Behind the News

Colleges drop criminal queries from admissions apps

Three New York schools have eliminated or altered questions pertaining to applicants’ criminal histories

In an era where many campus security efforts are being amplified, some schools are relaxing certain policies around prospective students’ criminal backgrounds.

Admissions with a focus on locus

Indiana college adds personality quiz to admissions process

Beginning in 2016, when prospective students to the Rose-Hulman Institute of Technology (Ind.) submit their SAT scores and transcripts, they’ll be asked to take a personality quiz to help the school determine who has the right stuff to succeed.

“I’ve always felt there’s something missing in admissions, something that we can do better,” says Jim Goecker, vice president of enrollment management and strategic communication.

Campuses help students get a little extra rest

Schools have installed energy pods, bean bags and cots to give students comfier places to nap

Saint Leo University installed four "EnergyPods" in a residence hall common room to give a boost to students who may have let their sleep patterns slip. The Central Florida school is not alone in providing nap space beyond hard library desks and random couches.

What does student success mean in higher ed today?

Highlights and outcomes of the #UBsuccess Twitter chat

The go-to data point used to indicate whether an institution is helping students reach success has tended to be its graduation rate. Post-graduation employment is another indicator but the definition of student success has evolved to include many more areas.

Automating the reverse transfer student data exchange

National Student Clearinghouse data will identify students eligibility for an associate degree

More transfer students will now have the chance to obtain an associate degree—with-out extra administrative burden—thanks to a Lumina Foundation grant that National Student Clearinghouse received to provide an automated solution for exchanging reverse transfer student data.

WOW News: College pays student to innovate

And a North Carolina school furnishes dorms for internationals

Paying students to explore entrepreneurial ideas: Hope College in Michigan pays students $10 an hour for up to 10 hours a week when they enroll in entrepreneurial programs offered by its Center for Faithful Leadership (CFL).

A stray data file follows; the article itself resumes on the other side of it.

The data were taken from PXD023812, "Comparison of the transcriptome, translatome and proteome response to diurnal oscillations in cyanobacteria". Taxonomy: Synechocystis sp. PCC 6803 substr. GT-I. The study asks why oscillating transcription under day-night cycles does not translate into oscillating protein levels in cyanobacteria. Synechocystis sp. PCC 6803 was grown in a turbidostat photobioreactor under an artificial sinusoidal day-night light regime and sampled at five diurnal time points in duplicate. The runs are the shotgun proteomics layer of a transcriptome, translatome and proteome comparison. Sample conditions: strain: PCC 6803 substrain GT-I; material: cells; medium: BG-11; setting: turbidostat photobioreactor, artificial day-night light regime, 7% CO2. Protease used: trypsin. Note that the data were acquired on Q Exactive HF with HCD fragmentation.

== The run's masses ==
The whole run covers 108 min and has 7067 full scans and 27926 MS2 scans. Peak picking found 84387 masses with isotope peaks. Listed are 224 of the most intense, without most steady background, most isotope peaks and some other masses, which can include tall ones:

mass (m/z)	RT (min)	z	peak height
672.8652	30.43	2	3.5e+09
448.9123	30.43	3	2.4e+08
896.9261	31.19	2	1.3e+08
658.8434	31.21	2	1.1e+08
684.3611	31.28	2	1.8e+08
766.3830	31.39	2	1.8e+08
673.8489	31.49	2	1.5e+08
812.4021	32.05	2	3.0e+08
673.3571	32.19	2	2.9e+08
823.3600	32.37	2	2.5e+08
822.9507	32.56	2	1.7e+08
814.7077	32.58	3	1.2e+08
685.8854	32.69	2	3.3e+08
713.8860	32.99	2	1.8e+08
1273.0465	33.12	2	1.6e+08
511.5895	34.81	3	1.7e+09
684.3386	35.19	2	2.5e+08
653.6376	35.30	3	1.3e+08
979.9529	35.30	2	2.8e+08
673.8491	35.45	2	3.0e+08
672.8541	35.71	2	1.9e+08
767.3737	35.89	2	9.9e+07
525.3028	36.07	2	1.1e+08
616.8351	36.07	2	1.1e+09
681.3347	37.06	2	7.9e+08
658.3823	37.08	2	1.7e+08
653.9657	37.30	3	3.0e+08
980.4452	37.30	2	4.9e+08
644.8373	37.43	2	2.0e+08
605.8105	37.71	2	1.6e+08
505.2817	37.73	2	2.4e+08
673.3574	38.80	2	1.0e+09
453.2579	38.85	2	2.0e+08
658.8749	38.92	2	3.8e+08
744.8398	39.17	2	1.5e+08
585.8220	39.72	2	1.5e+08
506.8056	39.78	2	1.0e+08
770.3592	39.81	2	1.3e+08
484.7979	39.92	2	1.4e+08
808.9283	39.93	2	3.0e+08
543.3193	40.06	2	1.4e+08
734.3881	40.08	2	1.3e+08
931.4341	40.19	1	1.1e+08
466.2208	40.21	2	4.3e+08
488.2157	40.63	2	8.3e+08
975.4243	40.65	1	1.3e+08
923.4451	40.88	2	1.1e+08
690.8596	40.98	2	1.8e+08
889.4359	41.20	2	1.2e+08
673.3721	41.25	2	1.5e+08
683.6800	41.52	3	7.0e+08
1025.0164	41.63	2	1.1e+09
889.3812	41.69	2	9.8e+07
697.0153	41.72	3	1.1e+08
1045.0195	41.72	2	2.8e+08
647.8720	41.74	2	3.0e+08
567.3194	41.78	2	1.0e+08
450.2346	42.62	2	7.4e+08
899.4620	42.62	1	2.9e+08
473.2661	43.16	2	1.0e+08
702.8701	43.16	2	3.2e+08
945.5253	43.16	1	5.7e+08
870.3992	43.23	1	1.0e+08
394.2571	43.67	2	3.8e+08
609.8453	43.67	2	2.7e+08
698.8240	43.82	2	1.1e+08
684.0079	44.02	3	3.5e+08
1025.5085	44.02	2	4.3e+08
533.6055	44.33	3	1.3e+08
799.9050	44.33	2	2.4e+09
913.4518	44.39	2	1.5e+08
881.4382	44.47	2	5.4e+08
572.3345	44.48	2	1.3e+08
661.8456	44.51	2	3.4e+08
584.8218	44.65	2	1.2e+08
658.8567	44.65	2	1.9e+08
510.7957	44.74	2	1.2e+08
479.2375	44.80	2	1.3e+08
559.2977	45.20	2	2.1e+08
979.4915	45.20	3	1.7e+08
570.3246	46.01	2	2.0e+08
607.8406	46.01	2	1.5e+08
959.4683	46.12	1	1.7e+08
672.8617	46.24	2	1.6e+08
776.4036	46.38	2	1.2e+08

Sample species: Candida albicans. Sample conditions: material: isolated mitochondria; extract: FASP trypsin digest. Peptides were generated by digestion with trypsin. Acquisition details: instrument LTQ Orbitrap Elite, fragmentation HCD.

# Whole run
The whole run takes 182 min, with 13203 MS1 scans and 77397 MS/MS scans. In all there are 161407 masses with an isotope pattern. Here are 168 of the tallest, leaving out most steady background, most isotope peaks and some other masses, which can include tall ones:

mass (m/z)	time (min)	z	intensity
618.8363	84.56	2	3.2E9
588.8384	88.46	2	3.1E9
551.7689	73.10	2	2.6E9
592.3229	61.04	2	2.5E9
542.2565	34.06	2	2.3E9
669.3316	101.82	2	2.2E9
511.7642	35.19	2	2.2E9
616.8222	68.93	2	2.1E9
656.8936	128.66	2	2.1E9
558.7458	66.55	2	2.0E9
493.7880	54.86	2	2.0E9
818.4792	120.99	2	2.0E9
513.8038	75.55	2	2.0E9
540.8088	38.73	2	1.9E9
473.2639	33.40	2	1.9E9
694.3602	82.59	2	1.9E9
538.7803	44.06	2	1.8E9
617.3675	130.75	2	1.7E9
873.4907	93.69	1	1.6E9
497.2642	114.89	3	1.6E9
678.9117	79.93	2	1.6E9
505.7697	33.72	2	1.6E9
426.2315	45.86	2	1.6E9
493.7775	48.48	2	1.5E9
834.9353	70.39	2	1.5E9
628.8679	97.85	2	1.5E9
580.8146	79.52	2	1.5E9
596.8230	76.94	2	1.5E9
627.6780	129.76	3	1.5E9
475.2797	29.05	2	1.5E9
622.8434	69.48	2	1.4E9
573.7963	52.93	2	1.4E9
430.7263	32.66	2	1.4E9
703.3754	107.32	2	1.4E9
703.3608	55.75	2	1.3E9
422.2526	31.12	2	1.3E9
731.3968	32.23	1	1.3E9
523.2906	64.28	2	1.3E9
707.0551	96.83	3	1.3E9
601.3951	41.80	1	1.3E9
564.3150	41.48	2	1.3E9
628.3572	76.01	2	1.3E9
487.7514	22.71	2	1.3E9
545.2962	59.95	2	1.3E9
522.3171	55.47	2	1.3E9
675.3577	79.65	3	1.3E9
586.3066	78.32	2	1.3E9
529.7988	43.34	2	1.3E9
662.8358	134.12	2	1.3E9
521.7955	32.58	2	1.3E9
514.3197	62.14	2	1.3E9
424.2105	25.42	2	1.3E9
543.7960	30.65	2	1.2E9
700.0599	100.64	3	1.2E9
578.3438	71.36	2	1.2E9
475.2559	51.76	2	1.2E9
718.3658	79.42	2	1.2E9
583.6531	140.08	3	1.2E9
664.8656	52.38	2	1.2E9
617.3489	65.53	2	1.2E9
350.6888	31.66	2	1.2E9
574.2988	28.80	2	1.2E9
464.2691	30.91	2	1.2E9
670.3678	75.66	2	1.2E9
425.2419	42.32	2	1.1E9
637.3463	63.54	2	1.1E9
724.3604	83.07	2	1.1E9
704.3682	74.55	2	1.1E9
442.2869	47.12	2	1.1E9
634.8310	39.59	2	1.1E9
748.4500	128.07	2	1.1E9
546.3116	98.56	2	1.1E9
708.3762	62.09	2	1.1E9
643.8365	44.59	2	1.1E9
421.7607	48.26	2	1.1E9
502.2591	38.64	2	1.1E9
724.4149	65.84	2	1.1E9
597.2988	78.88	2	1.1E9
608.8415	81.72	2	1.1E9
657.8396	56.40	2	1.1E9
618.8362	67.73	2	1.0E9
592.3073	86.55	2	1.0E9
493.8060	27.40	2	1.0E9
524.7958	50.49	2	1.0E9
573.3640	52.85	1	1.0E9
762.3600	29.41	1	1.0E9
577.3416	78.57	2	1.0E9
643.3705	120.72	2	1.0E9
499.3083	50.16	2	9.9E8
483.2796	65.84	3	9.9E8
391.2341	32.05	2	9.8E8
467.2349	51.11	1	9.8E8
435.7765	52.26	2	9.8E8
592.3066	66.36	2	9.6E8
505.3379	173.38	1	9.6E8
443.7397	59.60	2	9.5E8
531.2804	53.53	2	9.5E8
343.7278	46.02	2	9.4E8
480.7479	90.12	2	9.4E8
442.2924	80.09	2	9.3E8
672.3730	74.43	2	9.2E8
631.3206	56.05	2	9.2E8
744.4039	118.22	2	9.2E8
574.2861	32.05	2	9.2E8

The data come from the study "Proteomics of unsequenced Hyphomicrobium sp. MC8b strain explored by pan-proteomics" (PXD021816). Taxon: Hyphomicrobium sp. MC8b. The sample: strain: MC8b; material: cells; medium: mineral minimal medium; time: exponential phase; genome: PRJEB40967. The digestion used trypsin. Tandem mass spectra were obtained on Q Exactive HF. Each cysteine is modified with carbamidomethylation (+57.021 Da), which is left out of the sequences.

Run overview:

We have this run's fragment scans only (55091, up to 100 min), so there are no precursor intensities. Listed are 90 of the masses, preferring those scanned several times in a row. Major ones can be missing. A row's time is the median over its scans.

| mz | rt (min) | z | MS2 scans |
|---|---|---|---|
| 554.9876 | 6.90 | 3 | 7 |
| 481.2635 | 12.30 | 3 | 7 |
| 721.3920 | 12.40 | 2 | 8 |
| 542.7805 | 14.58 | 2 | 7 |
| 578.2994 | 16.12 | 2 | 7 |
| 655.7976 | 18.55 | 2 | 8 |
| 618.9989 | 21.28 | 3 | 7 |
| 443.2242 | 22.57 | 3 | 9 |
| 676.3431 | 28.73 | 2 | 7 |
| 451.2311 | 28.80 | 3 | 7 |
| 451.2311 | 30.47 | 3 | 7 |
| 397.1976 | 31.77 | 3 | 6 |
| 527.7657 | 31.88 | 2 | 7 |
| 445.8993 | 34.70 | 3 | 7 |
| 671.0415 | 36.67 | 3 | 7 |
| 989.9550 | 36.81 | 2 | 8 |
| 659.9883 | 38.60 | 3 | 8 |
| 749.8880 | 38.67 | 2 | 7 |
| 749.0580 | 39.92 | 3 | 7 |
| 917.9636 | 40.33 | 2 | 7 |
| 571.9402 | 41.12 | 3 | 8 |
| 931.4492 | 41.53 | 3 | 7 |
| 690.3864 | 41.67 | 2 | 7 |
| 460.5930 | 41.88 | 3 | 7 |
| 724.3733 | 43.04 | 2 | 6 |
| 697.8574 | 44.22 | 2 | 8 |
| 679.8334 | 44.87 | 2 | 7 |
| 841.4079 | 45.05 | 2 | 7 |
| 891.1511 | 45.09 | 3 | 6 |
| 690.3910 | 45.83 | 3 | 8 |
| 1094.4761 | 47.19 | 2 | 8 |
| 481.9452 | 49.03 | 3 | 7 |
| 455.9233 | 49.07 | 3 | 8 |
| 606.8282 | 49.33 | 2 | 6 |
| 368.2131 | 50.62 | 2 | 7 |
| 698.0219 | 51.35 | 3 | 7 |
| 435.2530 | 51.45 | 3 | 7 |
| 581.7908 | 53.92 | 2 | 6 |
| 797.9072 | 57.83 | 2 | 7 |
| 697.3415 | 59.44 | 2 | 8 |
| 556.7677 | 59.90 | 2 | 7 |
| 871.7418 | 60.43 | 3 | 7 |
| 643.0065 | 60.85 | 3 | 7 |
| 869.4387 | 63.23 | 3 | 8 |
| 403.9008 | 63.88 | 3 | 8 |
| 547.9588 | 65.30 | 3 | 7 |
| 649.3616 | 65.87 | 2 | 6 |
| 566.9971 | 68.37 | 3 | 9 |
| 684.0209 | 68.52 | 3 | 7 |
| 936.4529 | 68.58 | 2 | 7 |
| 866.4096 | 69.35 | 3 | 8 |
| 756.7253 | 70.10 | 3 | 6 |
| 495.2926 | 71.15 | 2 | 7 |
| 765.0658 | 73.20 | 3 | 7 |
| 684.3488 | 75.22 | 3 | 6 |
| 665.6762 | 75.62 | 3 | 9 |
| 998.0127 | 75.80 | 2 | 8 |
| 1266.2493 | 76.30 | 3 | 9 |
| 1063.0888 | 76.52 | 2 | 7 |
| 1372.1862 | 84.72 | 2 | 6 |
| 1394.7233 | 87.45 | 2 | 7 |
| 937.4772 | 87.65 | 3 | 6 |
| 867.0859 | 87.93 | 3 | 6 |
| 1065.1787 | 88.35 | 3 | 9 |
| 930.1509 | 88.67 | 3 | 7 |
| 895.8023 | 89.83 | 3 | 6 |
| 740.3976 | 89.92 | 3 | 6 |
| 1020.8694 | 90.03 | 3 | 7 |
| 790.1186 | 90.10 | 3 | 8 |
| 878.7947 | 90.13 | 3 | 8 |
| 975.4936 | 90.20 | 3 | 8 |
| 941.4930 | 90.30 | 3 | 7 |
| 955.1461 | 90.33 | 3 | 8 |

UBThrive: Successful students, successful institutions

Conference on importance of student success making its debut in June 2015

Anyone on campus interested in learning how to launch innovative programs around student and institutional success will want to attend UBThrive, a conference launching in 2015. From June 15 to 17 in Orlando, higher ed leaders will have the opportunity to hear from peers who are creatively fostering success on campus.

Students LEED the way in green building on campus

Catholic University of America's LEED Lab certifies students in green building

Back in September, the Crough Center at The Catholic University of America (D.C.) became the first building in the world to be LEED certified by students as part of a formal course.

Developed in 2011 by Patricia Andrasik, assistant professor of architecture, the LEED Lab course not only teaches students about green building codes and projects, but certifies them in LEED for Existing Buildings: Operations and Maintenance, or EB: O+M.

Campus frat culture in the spotlight

Wesleyan University orders fraternities to become co-ed; Clemson has suspended them

Fraternities are in flux as institutions struggle to find a balance between maintaining tradition and keeping students safe.

Among recent developments, Wesleyan University in Connecticut ordered fraternities to become co-educational and Clemson University in South Carolina suspended its fraternities after a student’s death during an apparent hazing event.

Wesleyan’s decision was partially spurred by its student government association, which called for the campus’ three remaining all-male frats to become co-ed. A petition was presented to university President Michael Roth.

In Boston: College games on, doctors present

City law says athletes who have or may have concussions cannot re-enter games

Boston is taking the lead in keeping college athletes safe during games.

Its city council recently approved the College Athlete Head Injury Gameday Safety Protocol—legislation that bans athletes who have or may have concussions from re-entering games and requires higher ed institutions to have an emergency medical action plan for host venues. Also, a neurotrauma consultant must be at all Division I football, ice hockey and men’s lacrosse matches in Boston.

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